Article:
<p>Guglielmo Marconi Square and the buildings of the Museum of Civilizations (by Andrea Ricci, via Wikimedia Commons)</p>
  • Europe /
  • Italy /
  • Rome

An itinerary meant to discover Italian architecture in the capital during the fascist period

United Nations Square
Side view of the INPS building (by Sergio D’Afflitto, CC BY-SA 4.0 Wikimedia Commons)

Side view of the INPS building (by Sergio D’Afflitto, CC BY-SA 4.0 Wikimedia Commons)

United Nations Square consists of two large buildings called the Social Security and Insurance Buildings, arranged symmetrically opposite each other. Like the Marconi obelisk, these two buildings were not completed until after the end of World War II. They were used as the headquarters of the respective public agencies for which they were intended: the National Social Security Institute (INPS) the one on the right looking at the center of the square, and the National Insurance Institute (INA) the one on the opposite side of the street. 

The two buildings are arranged specularly and together form two large semicircular basins that comprise the extensive United Nations Square.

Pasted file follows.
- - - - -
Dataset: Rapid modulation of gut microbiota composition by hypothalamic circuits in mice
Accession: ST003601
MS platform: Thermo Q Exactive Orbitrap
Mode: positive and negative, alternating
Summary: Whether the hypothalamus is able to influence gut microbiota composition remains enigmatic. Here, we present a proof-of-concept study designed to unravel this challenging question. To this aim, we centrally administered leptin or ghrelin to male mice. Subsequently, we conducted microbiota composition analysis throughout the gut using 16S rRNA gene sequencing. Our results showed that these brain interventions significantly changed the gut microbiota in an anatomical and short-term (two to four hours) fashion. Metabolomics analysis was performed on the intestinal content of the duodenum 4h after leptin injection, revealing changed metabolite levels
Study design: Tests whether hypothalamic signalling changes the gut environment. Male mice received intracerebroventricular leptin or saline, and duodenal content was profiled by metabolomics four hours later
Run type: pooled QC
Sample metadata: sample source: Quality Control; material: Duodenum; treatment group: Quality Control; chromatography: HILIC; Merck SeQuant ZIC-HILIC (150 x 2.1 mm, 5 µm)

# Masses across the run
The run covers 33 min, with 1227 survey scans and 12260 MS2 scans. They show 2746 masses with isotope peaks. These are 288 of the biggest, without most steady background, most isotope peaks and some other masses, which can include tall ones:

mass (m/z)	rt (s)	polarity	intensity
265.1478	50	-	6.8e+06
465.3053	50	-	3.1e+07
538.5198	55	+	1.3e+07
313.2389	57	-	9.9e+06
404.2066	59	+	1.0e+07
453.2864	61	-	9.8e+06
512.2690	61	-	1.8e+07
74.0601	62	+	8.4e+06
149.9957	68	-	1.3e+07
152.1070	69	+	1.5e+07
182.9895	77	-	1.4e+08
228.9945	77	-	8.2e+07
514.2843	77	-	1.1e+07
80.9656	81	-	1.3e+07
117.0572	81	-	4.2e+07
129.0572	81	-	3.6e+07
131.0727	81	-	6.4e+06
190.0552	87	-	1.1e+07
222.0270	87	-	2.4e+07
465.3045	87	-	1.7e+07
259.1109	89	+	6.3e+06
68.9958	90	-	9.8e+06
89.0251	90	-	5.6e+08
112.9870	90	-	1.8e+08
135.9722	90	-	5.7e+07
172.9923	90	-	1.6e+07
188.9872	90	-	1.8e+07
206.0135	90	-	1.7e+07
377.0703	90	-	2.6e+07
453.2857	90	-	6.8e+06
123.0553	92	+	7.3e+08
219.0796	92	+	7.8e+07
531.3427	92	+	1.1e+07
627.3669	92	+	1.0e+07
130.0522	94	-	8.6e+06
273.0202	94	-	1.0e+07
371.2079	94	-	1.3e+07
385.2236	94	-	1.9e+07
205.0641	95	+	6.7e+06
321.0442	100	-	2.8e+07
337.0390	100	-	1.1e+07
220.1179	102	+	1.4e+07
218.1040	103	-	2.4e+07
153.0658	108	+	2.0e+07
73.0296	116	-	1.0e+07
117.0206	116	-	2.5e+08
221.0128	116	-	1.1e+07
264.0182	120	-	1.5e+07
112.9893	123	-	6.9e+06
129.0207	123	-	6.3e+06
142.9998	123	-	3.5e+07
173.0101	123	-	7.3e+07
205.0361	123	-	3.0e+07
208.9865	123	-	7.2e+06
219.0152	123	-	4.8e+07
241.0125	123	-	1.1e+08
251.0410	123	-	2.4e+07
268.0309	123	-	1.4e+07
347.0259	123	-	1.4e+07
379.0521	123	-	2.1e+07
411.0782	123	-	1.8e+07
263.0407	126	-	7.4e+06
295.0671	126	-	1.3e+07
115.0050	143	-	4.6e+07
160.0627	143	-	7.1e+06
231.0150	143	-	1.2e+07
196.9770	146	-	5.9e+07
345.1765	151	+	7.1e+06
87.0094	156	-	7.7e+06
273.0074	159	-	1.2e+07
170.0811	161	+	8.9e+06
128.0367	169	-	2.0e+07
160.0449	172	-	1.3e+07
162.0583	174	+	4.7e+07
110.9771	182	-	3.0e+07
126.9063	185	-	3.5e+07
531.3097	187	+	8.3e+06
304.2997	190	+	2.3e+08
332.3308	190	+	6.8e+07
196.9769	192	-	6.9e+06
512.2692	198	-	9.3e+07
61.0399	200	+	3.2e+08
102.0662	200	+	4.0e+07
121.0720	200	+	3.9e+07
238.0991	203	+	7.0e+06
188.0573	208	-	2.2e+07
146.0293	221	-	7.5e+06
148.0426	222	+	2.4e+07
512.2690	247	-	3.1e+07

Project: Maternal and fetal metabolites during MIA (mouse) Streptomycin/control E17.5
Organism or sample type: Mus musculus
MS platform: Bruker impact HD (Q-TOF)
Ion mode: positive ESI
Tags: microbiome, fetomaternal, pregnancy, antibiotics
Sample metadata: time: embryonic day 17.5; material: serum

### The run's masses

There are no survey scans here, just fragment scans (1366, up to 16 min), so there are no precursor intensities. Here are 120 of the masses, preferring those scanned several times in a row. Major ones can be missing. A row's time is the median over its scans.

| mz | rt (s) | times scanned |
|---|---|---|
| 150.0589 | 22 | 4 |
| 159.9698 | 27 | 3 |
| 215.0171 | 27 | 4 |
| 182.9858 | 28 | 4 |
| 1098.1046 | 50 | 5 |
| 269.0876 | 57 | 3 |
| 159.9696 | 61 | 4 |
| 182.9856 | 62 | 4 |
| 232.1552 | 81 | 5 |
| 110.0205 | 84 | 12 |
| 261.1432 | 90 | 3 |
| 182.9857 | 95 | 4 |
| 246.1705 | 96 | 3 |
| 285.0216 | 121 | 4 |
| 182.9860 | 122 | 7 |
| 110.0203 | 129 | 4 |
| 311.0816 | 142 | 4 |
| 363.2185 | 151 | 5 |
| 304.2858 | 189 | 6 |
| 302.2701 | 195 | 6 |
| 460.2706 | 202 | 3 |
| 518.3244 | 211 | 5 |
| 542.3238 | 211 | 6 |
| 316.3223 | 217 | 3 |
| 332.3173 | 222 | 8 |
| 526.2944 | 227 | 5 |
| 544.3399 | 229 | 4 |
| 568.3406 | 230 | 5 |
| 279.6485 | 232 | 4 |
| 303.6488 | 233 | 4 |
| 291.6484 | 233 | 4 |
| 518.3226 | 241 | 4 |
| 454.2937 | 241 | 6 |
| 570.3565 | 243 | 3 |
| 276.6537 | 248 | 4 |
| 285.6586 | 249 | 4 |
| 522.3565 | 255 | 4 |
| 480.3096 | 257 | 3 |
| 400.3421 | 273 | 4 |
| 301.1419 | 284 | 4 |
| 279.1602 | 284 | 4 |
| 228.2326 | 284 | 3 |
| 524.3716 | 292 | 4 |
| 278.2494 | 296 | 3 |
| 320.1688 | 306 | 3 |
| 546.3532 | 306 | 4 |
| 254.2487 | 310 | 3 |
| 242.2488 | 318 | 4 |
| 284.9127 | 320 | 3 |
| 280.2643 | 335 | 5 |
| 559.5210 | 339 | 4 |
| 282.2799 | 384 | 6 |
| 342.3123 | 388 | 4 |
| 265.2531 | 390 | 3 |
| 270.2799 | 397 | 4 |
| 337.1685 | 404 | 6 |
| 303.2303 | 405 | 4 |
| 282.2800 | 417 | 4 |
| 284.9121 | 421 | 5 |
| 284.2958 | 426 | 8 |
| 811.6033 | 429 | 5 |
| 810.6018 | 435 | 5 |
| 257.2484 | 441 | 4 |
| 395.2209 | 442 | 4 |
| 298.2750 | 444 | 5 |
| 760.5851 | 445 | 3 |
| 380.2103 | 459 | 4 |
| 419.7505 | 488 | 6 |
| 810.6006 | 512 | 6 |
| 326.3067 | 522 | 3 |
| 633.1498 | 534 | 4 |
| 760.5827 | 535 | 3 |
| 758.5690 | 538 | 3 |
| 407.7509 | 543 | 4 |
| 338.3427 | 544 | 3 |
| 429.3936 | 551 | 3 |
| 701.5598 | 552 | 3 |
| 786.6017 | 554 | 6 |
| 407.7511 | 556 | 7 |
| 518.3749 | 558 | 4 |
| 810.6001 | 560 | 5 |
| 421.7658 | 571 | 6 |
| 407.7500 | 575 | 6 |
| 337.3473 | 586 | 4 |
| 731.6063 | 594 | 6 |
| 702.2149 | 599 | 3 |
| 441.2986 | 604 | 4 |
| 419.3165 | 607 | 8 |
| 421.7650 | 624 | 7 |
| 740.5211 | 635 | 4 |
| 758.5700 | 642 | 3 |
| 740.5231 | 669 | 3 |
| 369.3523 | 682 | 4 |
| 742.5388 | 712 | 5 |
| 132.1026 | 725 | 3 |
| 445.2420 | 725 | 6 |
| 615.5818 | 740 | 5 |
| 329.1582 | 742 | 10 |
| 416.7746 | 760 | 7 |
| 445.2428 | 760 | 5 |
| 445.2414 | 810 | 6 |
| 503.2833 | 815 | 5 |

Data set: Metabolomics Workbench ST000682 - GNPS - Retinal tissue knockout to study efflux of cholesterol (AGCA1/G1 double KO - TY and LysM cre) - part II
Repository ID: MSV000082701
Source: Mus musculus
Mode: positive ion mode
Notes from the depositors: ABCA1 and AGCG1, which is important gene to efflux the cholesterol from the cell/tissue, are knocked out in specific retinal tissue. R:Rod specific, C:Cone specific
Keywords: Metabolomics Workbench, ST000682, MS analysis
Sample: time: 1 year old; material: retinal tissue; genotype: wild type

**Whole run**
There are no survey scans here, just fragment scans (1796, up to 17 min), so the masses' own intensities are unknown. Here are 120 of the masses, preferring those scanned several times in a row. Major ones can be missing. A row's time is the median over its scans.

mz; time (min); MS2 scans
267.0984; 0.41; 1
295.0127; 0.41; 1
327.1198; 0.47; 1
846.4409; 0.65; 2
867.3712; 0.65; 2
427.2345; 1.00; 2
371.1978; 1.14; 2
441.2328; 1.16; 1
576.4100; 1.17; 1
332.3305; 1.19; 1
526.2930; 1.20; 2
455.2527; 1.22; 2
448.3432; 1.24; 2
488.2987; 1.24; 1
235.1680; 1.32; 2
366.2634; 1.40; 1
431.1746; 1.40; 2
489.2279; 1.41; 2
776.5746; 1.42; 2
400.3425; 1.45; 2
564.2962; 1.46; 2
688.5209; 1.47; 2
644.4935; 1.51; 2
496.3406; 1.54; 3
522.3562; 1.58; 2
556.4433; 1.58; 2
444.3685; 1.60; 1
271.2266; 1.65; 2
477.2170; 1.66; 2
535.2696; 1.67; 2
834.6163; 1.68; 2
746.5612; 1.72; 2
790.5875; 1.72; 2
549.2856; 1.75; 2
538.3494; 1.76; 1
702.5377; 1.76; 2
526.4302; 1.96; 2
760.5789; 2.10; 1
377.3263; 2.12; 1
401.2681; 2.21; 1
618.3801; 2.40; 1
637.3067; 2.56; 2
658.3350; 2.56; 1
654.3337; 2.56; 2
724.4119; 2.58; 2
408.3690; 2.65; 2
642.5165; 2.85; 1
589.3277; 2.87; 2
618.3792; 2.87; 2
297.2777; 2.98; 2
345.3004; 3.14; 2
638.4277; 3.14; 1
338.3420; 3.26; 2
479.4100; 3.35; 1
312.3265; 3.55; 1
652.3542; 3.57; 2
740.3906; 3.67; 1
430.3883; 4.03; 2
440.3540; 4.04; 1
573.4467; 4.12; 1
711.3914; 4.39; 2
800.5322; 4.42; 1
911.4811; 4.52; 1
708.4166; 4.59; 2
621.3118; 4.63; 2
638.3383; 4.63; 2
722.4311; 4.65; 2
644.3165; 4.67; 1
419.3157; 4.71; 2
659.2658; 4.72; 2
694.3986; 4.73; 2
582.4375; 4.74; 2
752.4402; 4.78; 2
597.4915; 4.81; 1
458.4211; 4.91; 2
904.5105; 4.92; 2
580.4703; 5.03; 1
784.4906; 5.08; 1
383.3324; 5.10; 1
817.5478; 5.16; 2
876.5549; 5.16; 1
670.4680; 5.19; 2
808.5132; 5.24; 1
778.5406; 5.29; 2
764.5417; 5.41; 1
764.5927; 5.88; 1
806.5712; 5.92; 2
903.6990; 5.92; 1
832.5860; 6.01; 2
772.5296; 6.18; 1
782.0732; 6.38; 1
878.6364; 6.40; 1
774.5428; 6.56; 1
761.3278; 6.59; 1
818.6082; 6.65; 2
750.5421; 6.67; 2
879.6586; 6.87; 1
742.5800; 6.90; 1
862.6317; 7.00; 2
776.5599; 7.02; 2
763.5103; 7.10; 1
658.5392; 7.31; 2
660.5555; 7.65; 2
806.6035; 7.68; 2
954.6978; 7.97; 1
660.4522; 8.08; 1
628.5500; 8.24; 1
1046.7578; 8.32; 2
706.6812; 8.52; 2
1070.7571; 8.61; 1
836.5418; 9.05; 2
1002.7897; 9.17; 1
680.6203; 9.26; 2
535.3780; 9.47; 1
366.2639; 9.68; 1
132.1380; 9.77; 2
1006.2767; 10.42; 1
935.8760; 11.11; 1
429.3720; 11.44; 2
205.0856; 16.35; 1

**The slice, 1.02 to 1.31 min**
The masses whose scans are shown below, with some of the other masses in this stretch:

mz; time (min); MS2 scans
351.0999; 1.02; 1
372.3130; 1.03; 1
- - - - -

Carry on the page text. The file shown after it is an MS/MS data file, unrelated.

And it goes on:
The whole complex represents a classic example of the “fascist” style, both in terms of its great monumentalism. Each of the two buildings covers an impressive 7700 square meters and the usual neoclassical and rationalist elements are found especially in the very simple and clean lines and in the extensive use of marble from the Apuan Alps (also known as Carrara marble, one of the most valuable and famous marbles in the world used as early as Roman times). 

The two structures house high reliefs made in 1941 and the sculptures were designed in a precise pattern identical for the two palaces, with a central figure towering over secondary shapes. The two high reliefs in the Palazzo delle Assicurazioni (on the right when looking at the center of the square) are made of Roman travertine and represent The Conquest of the Seas and The Fascist Empire, while the two high reliefs in the Palazzo Della Previdenza, also made of Roman travertine, represent instead the Maritime Republics and Rome versus Carthage. Underneath the large illustrated panels were planned fountains and sculptures with mythological and naturalistic backgrounds. To date, however, only traces of the former can be found, which are used as vases for flowers.


1. The EUR district

2. Museum of Roman Civilization

3. Guglielmo Marconi Square

4. Marconi Obelisk

5. United Nations Square

6. Palace of Italian Civilization

7. Basilica of Saints Peter and Paul